[They had in no respect rendered unto God according to the benefits received from him. On the contrary, they had made void the law, and established their own traditions as of superior obligation. Instead of hearkening to the prophets, they persecuted them unto death: and instead of yielding to the wisdom and authority of the Messiah, they imputed his miracles to a confederacy with the devil, and incessantly plotted to take away his life. Within the space of four days they were to fill up the measure of their iniquities by effecting their murderous purposes: and wrath was in due time to come upon them to the uttermost for all the righteous blood that they had spilled, from the blood of righteous Abel to the blood of Christ and his Apostles. They were to be given up to judicial blindness and obduracy; and the whole nation were to suffer such calamities from the hands of the Romans, as never had been endured by any nation since the foundation of the world: and all this was but an earnest of infinitely heavier judgments, which were to abide upon them for ever and ever.]

Our Lord, foreseeing their impending miseries, was filled with compassion towards them

[He might well have spoken to them in those terms of indignant triumph, "Ye serpents, ye generation of vipers, how shall ye escape the damnation of hell?" But he had far other thoughts on this occasion: knowing the full extent of the miseries that were coming on them, his bowels yearned over them. Nor did he only pity them as one possessed of human passions, but as their Mediator, who had come from heaven to seek and save them. Perhaps too the thought that he should one day be their Judge, and be necessitated to pass the awful sentence of condemnation on their souls, oppressed, and, for a moment, overwhelmed his spirit. Often had he already travailed, as it were, in birth with them; and now he was about to lay down his life for them. But, except to a little remnant, his efforts would be in vain. With respect to far the greater part of them, the things belonging to their peace were about to be hid from their eyes: yet if even at that hour they would have repented, he would gladly "have gathered them, even as a hen gathereth her chickens under her wings." But, alas! they would not; and he foresaw moreover that they never would and therefore, despairing of ever bringing them to happiness, he looked on them with the tenderest emotions of pity, and with a flood of tears poured forth this pathetic lamentation.]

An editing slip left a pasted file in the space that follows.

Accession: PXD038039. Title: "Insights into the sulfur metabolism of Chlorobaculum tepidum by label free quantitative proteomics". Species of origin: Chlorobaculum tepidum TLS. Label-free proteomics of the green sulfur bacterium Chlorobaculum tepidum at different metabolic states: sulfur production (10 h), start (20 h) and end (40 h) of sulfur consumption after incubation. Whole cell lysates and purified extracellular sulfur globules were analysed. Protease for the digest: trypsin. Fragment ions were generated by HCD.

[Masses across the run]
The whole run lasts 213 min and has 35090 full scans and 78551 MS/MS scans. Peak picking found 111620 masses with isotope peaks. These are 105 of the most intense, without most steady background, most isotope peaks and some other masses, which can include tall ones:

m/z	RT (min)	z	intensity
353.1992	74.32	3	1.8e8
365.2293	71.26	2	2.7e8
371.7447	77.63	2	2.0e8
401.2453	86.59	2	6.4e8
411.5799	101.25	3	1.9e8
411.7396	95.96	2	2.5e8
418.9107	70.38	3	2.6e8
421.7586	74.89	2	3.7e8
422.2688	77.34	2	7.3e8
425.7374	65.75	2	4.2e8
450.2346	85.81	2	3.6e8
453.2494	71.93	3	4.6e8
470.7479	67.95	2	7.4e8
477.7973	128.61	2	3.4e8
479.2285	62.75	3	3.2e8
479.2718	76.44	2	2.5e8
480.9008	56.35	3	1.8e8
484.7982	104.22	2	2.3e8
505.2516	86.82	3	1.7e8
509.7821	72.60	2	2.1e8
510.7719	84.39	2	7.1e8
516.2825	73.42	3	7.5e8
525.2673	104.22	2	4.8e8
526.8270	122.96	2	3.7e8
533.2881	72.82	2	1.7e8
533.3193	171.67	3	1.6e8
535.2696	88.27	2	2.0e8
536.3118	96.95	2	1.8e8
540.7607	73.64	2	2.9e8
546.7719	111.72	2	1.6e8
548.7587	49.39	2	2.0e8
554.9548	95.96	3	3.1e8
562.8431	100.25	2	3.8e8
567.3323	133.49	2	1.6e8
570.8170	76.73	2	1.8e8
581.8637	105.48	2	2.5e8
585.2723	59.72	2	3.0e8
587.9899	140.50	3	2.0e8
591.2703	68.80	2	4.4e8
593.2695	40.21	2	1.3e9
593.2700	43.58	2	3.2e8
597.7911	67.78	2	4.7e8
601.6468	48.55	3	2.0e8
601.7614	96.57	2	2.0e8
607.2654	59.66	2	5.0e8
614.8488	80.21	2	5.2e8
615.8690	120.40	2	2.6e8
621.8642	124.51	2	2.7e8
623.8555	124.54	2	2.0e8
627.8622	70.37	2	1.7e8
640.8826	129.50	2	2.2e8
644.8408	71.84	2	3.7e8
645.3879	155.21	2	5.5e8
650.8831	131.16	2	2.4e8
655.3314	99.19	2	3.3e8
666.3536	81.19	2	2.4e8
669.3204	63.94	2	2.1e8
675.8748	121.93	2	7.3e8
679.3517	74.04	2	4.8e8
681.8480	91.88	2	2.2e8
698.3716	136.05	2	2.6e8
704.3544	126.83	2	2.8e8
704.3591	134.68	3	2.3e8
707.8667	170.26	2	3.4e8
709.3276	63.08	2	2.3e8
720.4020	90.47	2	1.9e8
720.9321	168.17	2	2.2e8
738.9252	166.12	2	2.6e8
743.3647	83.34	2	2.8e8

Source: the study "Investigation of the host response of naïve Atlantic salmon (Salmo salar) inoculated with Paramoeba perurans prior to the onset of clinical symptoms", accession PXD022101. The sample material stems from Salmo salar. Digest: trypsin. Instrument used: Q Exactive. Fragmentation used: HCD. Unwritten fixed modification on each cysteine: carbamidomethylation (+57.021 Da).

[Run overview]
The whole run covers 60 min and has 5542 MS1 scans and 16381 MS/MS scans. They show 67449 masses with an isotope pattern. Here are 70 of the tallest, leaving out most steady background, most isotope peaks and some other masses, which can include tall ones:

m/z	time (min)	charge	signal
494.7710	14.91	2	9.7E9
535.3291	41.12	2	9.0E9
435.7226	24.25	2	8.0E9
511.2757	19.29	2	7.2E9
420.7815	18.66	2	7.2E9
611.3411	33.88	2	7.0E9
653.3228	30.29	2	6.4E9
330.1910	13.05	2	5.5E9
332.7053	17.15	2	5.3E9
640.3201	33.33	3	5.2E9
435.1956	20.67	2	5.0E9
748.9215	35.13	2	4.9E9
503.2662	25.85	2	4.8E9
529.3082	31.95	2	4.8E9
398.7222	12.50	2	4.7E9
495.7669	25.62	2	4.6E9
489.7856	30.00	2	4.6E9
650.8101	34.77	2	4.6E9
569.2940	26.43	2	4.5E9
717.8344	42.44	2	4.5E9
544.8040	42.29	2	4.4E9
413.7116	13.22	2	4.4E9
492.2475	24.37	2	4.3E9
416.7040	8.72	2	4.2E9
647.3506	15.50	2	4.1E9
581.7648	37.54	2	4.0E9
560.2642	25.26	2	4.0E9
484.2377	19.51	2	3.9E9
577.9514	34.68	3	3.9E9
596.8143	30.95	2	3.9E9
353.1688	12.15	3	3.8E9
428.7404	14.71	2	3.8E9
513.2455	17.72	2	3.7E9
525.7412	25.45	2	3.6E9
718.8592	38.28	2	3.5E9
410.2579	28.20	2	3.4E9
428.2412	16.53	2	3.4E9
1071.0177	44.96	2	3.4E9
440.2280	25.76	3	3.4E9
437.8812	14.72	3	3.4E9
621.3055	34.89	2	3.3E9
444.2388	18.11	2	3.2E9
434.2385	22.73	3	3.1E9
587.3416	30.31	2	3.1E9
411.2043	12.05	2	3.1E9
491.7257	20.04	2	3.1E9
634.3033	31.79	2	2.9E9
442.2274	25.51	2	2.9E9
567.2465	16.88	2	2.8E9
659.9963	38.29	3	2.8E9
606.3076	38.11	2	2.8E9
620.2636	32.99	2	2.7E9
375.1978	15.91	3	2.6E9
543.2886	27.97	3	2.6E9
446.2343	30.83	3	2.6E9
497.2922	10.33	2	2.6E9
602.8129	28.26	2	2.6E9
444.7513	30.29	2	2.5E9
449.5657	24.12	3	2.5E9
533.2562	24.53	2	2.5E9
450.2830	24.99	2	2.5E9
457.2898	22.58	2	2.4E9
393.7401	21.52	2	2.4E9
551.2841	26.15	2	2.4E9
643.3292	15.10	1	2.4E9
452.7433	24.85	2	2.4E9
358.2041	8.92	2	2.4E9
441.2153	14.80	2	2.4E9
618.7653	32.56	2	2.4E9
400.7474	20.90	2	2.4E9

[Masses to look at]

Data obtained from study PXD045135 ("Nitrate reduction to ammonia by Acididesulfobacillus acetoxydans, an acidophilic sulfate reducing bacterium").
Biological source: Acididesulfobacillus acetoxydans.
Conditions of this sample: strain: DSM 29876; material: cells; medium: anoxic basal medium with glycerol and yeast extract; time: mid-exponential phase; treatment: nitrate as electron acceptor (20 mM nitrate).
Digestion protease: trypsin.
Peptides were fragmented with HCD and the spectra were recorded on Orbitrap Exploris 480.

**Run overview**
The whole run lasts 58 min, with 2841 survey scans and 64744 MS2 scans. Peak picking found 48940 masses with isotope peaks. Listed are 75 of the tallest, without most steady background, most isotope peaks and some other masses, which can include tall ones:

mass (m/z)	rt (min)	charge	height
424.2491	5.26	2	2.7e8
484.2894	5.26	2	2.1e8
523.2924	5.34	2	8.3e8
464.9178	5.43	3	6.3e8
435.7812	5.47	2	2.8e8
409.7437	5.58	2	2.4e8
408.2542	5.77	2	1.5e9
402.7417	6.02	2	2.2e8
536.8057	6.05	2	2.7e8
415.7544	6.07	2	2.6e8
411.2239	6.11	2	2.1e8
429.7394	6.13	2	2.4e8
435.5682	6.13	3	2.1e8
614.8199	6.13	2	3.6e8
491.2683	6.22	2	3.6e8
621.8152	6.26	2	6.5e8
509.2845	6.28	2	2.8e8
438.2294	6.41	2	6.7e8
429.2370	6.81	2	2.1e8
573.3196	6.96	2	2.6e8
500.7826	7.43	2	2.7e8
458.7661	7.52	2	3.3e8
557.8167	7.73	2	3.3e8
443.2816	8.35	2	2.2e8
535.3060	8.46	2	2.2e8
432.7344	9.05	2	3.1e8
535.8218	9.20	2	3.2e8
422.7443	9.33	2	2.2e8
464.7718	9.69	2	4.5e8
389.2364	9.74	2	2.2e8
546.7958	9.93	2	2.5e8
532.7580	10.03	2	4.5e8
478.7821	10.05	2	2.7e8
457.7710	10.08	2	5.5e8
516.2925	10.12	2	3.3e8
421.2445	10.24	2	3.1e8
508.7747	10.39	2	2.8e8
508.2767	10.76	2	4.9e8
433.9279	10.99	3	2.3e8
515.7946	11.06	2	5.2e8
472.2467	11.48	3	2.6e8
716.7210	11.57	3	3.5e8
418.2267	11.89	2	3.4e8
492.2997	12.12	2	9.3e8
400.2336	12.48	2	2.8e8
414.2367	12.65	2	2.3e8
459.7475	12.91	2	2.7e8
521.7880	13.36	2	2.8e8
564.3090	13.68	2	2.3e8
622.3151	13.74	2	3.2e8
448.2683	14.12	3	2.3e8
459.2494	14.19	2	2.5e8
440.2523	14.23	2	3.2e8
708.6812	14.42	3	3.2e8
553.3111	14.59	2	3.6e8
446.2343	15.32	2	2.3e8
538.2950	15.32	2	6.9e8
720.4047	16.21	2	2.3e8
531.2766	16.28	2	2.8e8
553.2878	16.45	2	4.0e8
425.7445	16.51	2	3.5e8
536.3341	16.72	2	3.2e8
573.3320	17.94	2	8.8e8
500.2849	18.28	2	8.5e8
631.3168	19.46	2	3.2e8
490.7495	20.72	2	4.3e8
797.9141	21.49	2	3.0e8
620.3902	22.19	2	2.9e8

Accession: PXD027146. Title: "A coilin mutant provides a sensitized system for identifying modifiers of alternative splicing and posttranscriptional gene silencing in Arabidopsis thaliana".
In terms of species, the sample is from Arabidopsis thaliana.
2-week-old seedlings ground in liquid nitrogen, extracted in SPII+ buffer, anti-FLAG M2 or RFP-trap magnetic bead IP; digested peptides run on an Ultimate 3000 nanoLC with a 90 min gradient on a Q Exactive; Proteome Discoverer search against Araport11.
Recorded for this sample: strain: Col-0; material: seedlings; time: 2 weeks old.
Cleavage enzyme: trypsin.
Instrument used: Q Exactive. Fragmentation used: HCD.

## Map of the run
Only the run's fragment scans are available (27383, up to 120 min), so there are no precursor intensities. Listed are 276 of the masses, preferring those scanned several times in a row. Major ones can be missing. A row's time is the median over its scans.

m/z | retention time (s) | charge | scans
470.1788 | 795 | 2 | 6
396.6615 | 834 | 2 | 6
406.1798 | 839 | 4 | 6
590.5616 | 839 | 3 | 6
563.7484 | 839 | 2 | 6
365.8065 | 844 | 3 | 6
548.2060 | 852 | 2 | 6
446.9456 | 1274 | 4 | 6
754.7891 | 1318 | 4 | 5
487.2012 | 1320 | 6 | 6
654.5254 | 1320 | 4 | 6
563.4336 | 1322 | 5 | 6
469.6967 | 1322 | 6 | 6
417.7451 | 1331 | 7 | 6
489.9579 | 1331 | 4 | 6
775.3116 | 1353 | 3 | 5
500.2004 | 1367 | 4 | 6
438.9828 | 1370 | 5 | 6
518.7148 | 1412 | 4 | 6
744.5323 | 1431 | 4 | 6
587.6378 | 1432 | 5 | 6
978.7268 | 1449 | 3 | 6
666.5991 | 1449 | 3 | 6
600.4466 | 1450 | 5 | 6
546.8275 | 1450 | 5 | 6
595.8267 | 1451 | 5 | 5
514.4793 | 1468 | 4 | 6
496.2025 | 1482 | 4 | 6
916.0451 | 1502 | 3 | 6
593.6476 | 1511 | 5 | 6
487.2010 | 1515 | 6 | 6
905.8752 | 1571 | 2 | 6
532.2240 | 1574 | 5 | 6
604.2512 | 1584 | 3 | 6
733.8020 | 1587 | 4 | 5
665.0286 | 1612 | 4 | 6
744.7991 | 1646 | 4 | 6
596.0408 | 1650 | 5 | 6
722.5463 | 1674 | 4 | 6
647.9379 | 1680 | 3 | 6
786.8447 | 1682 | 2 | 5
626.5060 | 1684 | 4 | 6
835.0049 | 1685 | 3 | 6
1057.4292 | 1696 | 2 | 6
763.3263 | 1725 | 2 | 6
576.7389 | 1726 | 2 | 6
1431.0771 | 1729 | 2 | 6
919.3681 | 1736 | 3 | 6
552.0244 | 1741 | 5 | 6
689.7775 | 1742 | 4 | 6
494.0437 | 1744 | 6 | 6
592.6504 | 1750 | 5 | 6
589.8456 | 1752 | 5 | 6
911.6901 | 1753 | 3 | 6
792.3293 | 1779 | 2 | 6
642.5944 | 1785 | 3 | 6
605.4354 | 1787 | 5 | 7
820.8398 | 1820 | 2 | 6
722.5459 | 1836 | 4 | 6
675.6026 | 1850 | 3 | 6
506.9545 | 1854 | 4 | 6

Nor could the circumstances he was in at all divert his attention from them

[He was surrounded by vast multitudes of people; yet was he not ashamed to stop the procession, and to weep before them all. They were all crying "Hosannah to the Son of David; blessed be he that cometh in the name of the Lord; Hosanna in the highest ;" yet was he deaf to their acclamations and hosannas. He foresaw all the conflicts which he was about to sustain, and the agonies he was speedily to suffer for the satisfying of divine justice; yet was he altogether insensible to his own concerns, and occupied about the welfare of his most inveterate enemies. Who but God could have exercised such magnanimity as this, or manifested such unbounded compassion?]